I got the spark when I was on the school newspaper. I started when I was in 10th grade and went on to be the deputy editor by the time I graduated high school. I went to Clark Atlanta University, studying mass communications thinking I would be a journalist. However, the world as it existed when I went into college was totally different by the time I got out. Social media and Google did not exist; we were still going to libraries and using encyclopedias. My passion was always to amplify the stories and voices of underserved communities. As a Black woman from the Bronx, I am often counted out. People have certain connotations of what makes up who I am, but I felt that my story and so many others deserved to be told. I thought I would do it through journalism, but industries pop up and go away. It was the prime time for journalism to learn and adapt to the new digital world. I started as a coordinator in marketing, which I loved because we get to control the story, where it shows up, and who is reflected in it, relating back to my original passion of augmenting underserved voices. When I became a director of social media, I was the one telling companies where to market themselves. But as I did that, there were no Black people in the room. There were often no women in the room. There were no LGBTQ+ people in the room. The industry was filled with a lot of the same people: straight, white, male, and able-bodied. I push to see how we can understand audiences to be more inclusive.
What do you enjoy most about your job? What are some challenges that you face?
This work is my passion. Not a day goes by that I don’t want to get up for work in the morning. What I’ve been wanting to do my whole life, I’m getting to do. This summer we did a first time activation where we took the words of many of our Black voices and put them on billboards in many cities that have been affected by protests and historical issues with police brutality. It wasn’t something political; it was just how Black people were feeling. We were able to elevate that in a way that resonated so much with the community. It’s those moments like that that I love. At the same time, we are in a place where nothing is perfect. Society is wrought with issues that have been somewhat swept under the rug, which comes to affect us at Twitter. We have to do a better job of protecting marginalized people with our policies, and there are days where people get angry with us because we do not get it done. I care so much about all of them, but we are all trying to figure out how these systems might be microcosmos of the real world, and how we can fix things that the real world has never fixed. On those days people are going through something, and I’m not always able to help them. But, it’s all worth it to me.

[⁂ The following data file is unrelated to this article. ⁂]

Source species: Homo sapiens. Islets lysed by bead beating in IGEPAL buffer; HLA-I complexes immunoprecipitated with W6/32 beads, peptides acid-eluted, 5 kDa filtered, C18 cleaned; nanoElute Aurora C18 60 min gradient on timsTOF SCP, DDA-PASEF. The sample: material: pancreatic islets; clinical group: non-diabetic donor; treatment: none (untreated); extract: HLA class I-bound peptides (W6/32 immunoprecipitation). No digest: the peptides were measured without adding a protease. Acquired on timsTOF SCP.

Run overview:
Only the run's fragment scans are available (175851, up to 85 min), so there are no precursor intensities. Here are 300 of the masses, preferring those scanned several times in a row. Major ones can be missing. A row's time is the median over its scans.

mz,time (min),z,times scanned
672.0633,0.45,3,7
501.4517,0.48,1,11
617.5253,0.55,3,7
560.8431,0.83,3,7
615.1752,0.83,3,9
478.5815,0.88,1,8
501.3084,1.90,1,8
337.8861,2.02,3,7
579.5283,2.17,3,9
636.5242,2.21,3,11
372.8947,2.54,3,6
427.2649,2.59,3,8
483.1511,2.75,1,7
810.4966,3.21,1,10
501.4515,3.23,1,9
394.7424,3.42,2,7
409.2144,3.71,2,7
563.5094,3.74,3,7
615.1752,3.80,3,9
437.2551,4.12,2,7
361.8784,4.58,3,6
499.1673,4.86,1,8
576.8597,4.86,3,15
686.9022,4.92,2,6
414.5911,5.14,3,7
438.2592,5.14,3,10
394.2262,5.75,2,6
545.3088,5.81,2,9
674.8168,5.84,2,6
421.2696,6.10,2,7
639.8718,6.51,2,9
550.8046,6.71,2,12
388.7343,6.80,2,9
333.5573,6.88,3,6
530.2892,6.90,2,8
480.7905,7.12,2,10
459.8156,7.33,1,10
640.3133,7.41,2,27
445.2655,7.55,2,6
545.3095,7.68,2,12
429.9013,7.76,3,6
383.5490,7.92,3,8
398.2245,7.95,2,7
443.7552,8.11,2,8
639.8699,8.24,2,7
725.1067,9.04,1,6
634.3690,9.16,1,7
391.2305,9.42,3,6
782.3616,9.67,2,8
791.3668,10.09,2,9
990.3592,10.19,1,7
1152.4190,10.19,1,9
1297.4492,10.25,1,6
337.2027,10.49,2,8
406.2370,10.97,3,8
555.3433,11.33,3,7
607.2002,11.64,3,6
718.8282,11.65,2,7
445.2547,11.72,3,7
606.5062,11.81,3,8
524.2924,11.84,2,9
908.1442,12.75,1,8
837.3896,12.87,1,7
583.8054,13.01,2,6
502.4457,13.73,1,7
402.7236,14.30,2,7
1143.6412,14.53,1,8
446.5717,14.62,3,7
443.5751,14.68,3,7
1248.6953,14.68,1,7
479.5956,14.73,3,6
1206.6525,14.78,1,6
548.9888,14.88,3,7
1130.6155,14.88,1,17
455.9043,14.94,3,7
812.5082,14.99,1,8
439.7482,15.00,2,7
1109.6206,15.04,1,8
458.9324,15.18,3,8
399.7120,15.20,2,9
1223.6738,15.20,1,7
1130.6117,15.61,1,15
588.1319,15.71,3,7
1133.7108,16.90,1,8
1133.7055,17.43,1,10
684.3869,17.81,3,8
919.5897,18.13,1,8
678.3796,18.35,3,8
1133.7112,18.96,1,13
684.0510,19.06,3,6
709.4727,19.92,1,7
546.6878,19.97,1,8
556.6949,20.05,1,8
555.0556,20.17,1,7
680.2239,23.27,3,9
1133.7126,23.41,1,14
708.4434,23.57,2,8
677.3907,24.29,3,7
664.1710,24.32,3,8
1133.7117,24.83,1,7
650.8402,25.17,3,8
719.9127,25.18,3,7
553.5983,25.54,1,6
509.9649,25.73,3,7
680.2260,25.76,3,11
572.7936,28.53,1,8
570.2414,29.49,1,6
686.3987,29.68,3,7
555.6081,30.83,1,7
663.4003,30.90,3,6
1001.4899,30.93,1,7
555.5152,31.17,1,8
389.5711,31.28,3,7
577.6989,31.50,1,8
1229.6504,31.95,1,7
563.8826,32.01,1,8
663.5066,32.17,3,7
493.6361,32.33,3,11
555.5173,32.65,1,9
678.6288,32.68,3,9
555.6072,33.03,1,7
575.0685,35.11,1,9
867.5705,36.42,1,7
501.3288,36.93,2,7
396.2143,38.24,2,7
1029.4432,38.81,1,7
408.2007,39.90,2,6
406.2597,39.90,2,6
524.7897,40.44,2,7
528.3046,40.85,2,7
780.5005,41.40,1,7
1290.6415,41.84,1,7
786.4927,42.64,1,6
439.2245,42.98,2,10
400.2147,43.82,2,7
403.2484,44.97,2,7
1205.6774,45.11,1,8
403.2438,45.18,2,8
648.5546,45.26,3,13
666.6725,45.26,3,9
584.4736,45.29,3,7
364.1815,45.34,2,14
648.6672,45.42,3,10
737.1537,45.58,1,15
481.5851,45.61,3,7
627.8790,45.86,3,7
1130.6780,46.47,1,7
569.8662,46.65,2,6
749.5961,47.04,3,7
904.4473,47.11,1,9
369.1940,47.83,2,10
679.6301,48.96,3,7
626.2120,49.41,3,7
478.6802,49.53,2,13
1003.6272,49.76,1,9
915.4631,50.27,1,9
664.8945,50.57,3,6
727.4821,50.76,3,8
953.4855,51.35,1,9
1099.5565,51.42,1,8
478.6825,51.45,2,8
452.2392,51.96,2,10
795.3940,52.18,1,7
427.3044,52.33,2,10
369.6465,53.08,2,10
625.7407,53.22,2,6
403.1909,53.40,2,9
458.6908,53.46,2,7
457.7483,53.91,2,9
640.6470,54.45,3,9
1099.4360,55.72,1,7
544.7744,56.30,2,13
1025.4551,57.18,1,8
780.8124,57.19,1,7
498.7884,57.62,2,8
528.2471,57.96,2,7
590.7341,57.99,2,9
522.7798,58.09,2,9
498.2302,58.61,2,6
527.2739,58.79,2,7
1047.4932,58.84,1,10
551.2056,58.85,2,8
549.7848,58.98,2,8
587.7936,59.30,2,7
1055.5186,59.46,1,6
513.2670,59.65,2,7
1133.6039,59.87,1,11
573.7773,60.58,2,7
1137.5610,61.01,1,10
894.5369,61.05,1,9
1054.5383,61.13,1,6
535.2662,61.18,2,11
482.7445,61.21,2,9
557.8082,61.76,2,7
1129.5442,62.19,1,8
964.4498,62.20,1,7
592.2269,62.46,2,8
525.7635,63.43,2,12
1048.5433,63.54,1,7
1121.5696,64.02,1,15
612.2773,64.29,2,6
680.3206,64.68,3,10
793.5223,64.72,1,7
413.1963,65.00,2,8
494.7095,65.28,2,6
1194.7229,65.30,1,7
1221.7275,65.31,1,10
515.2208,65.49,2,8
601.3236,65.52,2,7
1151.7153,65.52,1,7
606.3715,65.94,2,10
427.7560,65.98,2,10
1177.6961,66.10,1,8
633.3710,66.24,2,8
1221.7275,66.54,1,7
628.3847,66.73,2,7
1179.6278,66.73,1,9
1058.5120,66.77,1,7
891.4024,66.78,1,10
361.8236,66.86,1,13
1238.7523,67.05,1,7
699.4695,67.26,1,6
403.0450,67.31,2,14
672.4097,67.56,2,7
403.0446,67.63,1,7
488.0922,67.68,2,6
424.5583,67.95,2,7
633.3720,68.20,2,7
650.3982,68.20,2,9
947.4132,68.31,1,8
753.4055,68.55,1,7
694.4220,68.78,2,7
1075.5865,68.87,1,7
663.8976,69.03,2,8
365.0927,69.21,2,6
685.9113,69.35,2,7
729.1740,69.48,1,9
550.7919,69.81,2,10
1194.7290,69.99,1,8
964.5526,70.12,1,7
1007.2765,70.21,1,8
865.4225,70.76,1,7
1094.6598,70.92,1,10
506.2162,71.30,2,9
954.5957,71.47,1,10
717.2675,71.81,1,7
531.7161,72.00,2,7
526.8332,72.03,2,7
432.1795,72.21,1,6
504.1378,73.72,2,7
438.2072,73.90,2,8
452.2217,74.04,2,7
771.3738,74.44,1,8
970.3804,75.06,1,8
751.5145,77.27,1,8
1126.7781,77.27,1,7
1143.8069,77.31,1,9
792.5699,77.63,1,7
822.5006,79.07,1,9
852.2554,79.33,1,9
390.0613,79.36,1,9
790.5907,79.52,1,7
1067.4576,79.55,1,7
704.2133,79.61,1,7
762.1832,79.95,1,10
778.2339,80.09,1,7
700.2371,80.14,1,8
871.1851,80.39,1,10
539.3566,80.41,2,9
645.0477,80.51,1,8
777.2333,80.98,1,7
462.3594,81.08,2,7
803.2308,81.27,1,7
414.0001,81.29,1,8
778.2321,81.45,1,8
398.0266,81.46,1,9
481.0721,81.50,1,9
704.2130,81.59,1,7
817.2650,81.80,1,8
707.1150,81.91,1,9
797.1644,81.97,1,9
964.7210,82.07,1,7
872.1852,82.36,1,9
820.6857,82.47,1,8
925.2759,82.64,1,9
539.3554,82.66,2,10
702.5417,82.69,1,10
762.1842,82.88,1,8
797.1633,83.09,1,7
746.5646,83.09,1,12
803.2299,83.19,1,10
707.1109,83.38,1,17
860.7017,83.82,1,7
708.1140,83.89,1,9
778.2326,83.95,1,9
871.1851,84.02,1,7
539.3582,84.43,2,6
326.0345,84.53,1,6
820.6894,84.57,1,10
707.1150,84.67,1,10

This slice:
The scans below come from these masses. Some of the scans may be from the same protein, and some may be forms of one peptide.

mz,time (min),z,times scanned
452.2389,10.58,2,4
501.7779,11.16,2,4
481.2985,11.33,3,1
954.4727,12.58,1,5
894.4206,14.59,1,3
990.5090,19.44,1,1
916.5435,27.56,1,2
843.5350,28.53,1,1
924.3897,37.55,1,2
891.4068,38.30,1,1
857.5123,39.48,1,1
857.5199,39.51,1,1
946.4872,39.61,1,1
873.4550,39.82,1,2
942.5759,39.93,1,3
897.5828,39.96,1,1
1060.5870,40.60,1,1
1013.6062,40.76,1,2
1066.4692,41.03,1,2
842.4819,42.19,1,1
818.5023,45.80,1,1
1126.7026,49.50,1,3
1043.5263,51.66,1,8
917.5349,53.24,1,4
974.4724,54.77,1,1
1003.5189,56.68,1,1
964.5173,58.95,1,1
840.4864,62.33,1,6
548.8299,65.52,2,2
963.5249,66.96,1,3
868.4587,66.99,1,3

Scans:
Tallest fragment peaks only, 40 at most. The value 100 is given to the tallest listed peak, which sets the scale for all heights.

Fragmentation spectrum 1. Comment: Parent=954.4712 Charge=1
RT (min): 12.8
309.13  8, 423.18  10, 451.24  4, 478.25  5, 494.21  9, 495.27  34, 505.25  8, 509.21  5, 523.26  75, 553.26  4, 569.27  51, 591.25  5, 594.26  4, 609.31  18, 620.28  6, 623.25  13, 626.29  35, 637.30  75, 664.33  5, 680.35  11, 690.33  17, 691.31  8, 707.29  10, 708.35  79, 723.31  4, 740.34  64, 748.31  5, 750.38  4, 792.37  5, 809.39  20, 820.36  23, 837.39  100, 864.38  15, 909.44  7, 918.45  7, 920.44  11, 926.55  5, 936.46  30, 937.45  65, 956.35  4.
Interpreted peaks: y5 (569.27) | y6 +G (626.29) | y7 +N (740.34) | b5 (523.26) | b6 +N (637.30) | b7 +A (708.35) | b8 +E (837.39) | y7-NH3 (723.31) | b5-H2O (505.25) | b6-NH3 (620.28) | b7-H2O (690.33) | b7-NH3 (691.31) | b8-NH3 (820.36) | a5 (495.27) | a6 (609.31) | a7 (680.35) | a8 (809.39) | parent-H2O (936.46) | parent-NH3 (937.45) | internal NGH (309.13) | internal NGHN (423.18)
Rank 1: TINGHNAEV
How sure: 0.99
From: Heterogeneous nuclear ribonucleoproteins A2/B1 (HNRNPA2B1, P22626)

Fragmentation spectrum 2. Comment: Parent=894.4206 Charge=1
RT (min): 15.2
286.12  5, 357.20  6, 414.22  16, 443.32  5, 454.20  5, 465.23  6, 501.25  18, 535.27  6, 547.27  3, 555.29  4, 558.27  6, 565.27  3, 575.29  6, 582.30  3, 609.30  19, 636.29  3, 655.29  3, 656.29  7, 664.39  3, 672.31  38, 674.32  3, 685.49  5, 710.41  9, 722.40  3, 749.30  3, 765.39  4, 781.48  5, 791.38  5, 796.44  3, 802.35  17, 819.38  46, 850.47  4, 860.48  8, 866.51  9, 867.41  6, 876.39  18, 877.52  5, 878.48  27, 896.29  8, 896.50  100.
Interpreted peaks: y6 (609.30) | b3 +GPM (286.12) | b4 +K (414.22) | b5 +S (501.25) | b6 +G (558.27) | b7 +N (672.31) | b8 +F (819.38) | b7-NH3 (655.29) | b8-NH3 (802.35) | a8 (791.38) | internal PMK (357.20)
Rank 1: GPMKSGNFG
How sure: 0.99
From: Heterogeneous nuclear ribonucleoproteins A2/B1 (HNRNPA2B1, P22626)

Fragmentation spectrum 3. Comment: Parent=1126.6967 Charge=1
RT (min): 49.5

Who inspires you?
When I think of my mom and my dad, everything was against them when they had me. There were systems that were just not skewed in their favor. To me, my parents depicted all of the people who persevere in spite of anything that gets in their way. They really were representatives of everyday people that society does not always value or see. They are the people who inspire me because they continue to find joy, love, and peace when everything is counting them out.”
If you could go back in time, would you do anything differently?
As hard as things got, I would change the way I viewed negative things happening around me. They all have shaped who I am today. If I had known where I would end up now, I would have given myself much less stress at the time!
In a world that can often seem so negative, what is one positive piece of advice you’ve learned either in your career or personal life that you’d like to give to the students at King?
Everything going on in the world right now feels like a mess, but look at all that we can fix. Right now is a perfect opportunity for us to rebuild. If it seems negative, we can turn it into a positive and find a solution. This year was horrible, but I’d rather have us acknowledge that and get to the dirt at the bottom of it. From this pandemic we can see what we need to fix. Unfortunately, it took all of this, but we are already seeing changes in people’s lives and the world as a whole for the better.
Ms. Rivera’s words offer wisdom about looking at the world through multiple lenses to make our lives the most fulfilling that they can be. Even if we do not agree with what everyone has to say, heeding her advice will allow us to be more interested in and understanding of our peers’ opinions so that we can have true conversations about topics that we are passionate about.